Direct democracy means much more than occasionally consulting the public. In a sense, each voting citizen is a politician and politically active, just to different degrees. Direct democracy is an embracive, relatively confusing, sometimes time-consuming, delicately balanced, permanently rotating and constantly changing mechanism, whose purpose is to include in the decision-making process all those who must live with the consequences of the decision. It is of immense value, but only functions when everyone who wants to be a part of it has an idea how it functions. W. Thurnherr, The Swiss Confederation. A Brief Guide 2018. Bern, 2018.
Charlemagne´s imperial coronation on Christmas Day 800 symbolized the revival of a Roman vision of imperium, not merely in title but in substance as well. Charlemagne ruled practically the whole of Latin Christendom, and a sequence of reform initiatives generated much greater Christian uniformity across the Latin West. And all of this at the command of Carolingian emperors, not of Roman popes. The great imperially sponsored monasteries, such as St. Gall, and the schools established in households of the (arch) bishoprics were the intellectual centres through which a real unity in the western Church was built up. (P. Heather, ´From Constantine to Charlemagne´ in M. Bormpoudaki a.o. (Eds.), Crossroads, Amsterdam 2017).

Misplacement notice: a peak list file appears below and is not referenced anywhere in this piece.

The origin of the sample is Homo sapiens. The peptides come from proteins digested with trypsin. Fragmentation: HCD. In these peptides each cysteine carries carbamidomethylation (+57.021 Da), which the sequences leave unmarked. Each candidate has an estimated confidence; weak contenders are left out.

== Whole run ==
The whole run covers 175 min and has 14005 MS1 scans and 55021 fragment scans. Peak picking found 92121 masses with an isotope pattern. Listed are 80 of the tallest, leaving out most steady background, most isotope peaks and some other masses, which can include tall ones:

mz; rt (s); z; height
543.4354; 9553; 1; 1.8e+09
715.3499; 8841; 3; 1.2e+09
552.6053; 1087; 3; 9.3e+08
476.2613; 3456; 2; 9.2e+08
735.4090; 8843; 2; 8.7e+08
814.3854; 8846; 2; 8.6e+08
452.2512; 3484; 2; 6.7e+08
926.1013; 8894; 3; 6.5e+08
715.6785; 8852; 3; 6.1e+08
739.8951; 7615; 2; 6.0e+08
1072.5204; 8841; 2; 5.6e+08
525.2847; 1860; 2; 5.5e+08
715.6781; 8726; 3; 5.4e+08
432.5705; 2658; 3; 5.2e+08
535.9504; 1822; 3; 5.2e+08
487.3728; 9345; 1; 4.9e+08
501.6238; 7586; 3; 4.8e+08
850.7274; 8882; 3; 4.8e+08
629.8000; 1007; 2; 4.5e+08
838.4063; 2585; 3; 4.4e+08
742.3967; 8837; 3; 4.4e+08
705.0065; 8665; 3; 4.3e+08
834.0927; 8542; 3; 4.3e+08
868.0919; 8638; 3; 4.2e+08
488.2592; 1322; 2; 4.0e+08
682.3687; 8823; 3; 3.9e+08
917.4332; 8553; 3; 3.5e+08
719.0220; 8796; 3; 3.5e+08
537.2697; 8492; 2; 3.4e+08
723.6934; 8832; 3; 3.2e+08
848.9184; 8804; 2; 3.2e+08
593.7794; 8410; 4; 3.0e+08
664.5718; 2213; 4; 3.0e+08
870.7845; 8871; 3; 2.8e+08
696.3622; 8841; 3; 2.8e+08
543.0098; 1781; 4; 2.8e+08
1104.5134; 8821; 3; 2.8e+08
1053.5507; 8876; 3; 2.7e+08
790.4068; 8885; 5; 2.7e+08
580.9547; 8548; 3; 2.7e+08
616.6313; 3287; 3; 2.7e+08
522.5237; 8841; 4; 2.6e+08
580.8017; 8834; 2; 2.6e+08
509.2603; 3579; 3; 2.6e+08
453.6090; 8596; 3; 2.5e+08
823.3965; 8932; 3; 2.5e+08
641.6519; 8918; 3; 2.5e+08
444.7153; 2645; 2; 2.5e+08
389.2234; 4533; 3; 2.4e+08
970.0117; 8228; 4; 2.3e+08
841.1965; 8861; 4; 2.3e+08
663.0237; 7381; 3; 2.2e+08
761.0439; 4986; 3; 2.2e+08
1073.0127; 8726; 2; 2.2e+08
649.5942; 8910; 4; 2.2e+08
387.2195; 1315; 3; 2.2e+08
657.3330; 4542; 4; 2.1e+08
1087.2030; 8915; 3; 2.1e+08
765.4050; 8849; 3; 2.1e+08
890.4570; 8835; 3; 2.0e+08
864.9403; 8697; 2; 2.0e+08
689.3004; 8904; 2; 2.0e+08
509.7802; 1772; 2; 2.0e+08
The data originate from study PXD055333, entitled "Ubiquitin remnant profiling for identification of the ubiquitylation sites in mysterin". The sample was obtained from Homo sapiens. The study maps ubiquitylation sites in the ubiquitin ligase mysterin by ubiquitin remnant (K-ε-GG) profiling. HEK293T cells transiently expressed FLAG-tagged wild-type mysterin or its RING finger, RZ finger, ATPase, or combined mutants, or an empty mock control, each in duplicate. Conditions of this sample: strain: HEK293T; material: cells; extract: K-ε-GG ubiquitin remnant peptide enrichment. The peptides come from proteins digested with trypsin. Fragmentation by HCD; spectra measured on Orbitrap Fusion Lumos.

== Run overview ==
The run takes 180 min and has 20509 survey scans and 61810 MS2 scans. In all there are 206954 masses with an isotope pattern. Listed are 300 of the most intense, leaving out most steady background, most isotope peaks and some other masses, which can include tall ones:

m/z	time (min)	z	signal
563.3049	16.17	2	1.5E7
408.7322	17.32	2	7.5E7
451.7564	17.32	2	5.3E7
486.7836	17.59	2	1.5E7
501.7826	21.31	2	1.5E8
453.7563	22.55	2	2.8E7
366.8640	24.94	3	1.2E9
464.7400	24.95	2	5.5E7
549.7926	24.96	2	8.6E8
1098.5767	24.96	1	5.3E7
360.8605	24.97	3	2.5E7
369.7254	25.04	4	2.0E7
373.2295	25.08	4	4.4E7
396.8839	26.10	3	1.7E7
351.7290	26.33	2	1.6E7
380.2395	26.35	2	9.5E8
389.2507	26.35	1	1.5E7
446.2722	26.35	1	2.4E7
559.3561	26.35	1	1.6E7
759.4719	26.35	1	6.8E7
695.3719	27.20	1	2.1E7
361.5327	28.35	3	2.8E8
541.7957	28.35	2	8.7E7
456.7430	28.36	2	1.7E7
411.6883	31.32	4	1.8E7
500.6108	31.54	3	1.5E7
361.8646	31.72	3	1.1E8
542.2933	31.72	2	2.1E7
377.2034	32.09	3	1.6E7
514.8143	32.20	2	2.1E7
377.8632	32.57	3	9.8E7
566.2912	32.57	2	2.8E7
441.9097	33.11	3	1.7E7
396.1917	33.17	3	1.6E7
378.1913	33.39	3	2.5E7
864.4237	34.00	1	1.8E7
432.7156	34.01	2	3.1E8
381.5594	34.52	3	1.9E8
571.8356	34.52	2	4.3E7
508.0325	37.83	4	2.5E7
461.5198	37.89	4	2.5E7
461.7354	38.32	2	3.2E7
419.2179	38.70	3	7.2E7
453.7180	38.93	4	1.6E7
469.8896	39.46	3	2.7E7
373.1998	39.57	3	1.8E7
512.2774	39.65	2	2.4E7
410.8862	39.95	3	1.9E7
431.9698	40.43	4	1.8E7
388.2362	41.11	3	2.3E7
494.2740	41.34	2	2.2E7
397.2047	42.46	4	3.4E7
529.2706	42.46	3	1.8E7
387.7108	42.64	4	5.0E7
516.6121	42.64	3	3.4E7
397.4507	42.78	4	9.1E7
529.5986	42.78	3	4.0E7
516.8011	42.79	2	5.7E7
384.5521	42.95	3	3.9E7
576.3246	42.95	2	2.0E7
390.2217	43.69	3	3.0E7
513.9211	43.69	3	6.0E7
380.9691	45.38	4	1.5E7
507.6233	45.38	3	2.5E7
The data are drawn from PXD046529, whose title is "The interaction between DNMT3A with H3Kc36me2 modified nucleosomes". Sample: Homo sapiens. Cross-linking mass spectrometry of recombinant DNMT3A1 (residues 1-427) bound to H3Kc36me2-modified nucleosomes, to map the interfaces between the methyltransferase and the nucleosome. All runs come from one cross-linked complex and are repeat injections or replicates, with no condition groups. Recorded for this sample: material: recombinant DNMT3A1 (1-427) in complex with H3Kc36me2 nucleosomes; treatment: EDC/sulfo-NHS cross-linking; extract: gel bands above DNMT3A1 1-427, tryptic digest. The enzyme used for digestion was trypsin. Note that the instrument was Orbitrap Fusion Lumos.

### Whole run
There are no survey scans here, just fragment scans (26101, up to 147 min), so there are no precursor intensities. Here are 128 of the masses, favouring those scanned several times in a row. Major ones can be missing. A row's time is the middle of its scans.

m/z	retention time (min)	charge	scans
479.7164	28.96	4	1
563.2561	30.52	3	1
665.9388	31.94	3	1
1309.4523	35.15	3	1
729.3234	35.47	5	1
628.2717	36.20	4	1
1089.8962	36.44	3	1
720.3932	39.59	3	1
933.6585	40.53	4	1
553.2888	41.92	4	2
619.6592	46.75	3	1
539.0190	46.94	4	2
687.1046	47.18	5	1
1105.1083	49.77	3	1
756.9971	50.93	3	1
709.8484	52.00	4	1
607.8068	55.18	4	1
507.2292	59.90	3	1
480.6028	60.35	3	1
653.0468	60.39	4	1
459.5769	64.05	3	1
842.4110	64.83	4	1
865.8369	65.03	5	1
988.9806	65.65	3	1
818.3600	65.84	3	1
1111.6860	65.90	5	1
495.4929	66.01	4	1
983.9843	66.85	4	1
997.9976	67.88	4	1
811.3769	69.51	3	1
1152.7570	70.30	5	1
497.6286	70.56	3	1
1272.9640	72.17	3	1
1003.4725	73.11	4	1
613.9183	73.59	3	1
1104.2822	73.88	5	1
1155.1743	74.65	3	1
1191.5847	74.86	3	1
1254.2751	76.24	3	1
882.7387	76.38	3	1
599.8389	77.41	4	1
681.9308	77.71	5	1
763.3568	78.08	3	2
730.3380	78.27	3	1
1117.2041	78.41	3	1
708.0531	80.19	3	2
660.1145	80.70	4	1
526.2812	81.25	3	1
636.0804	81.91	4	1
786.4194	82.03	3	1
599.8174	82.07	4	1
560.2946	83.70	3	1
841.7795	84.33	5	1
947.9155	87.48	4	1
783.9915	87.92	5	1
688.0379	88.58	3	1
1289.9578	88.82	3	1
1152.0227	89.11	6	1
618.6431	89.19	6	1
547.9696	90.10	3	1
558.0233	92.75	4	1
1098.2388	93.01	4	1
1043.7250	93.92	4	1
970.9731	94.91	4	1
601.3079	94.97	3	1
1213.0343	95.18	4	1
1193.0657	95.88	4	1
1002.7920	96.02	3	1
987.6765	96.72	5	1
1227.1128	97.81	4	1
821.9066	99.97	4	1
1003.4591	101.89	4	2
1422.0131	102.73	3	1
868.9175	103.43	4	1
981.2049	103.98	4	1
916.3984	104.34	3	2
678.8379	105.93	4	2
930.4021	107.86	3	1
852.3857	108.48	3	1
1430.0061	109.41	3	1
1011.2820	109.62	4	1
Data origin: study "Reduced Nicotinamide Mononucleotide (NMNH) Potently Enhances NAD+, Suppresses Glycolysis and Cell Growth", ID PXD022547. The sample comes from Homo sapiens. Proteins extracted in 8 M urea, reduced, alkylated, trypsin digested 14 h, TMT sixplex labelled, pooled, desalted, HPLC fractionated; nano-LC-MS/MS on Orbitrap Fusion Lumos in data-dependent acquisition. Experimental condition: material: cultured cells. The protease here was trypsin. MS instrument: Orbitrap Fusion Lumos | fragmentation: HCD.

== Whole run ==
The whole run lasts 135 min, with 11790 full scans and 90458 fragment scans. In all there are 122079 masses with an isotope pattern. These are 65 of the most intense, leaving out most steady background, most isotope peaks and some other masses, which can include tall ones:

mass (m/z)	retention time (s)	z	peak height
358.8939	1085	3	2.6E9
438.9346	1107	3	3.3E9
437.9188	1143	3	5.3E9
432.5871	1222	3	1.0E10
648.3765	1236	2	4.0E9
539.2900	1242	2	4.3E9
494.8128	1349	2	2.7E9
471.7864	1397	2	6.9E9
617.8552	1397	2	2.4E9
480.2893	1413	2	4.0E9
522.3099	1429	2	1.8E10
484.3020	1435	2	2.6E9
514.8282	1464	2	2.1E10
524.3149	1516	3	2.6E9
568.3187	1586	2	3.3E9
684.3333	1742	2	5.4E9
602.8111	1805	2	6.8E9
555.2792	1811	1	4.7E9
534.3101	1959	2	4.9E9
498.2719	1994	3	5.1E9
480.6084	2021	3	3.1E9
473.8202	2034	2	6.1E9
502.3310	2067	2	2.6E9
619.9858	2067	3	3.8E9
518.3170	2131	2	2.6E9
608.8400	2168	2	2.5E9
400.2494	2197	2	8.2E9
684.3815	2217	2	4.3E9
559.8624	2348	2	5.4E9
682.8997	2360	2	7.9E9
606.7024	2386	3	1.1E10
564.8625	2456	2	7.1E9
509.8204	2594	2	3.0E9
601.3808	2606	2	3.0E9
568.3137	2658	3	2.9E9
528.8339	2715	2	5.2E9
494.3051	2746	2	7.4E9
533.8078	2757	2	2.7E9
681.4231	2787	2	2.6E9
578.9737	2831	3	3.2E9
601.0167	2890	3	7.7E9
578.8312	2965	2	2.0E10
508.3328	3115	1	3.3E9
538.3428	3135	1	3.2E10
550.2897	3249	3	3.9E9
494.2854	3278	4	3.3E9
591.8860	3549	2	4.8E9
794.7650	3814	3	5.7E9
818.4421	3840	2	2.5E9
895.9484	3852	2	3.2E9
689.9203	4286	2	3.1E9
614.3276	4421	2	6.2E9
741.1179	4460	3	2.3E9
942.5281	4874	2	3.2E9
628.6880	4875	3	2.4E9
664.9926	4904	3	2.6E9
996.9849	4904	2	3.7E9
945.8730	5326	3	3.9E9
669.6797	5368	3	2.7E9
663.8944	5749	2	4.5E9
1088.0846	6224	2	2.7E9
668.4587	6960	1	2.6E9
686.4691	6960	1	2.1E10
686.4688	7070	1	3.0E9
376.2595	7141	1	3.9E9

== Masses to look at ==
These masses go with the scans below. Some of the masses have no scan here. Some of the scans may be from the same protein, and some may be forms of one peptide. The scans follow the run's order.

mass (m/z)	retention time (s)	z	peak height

Rhetia, Alemania, Swabia and Swiss Confederation
Swabia emerged from the region as Alemania after the Alemanni, who occupied what would later be Alsace, Baden, Württemberg and most of Switzerland, which was then still often referred to by its Roman name of Rhetia. Civic leagues were a response to the threats posed by (Habsburg) lords and princes. Central and western Switzerland saw the development of incorporated valleys (Talschaften), which in turn formed the basis of what were later called cantons. The Swiss Confederation went further by separating from the Empire as an independent state, establishing what is widely interpreted as one of modern world´s first democracies. (. (P-H. Wilson, Heart of Europe. A History of the Holy Roman Empire, Cambridge (MA), 2016).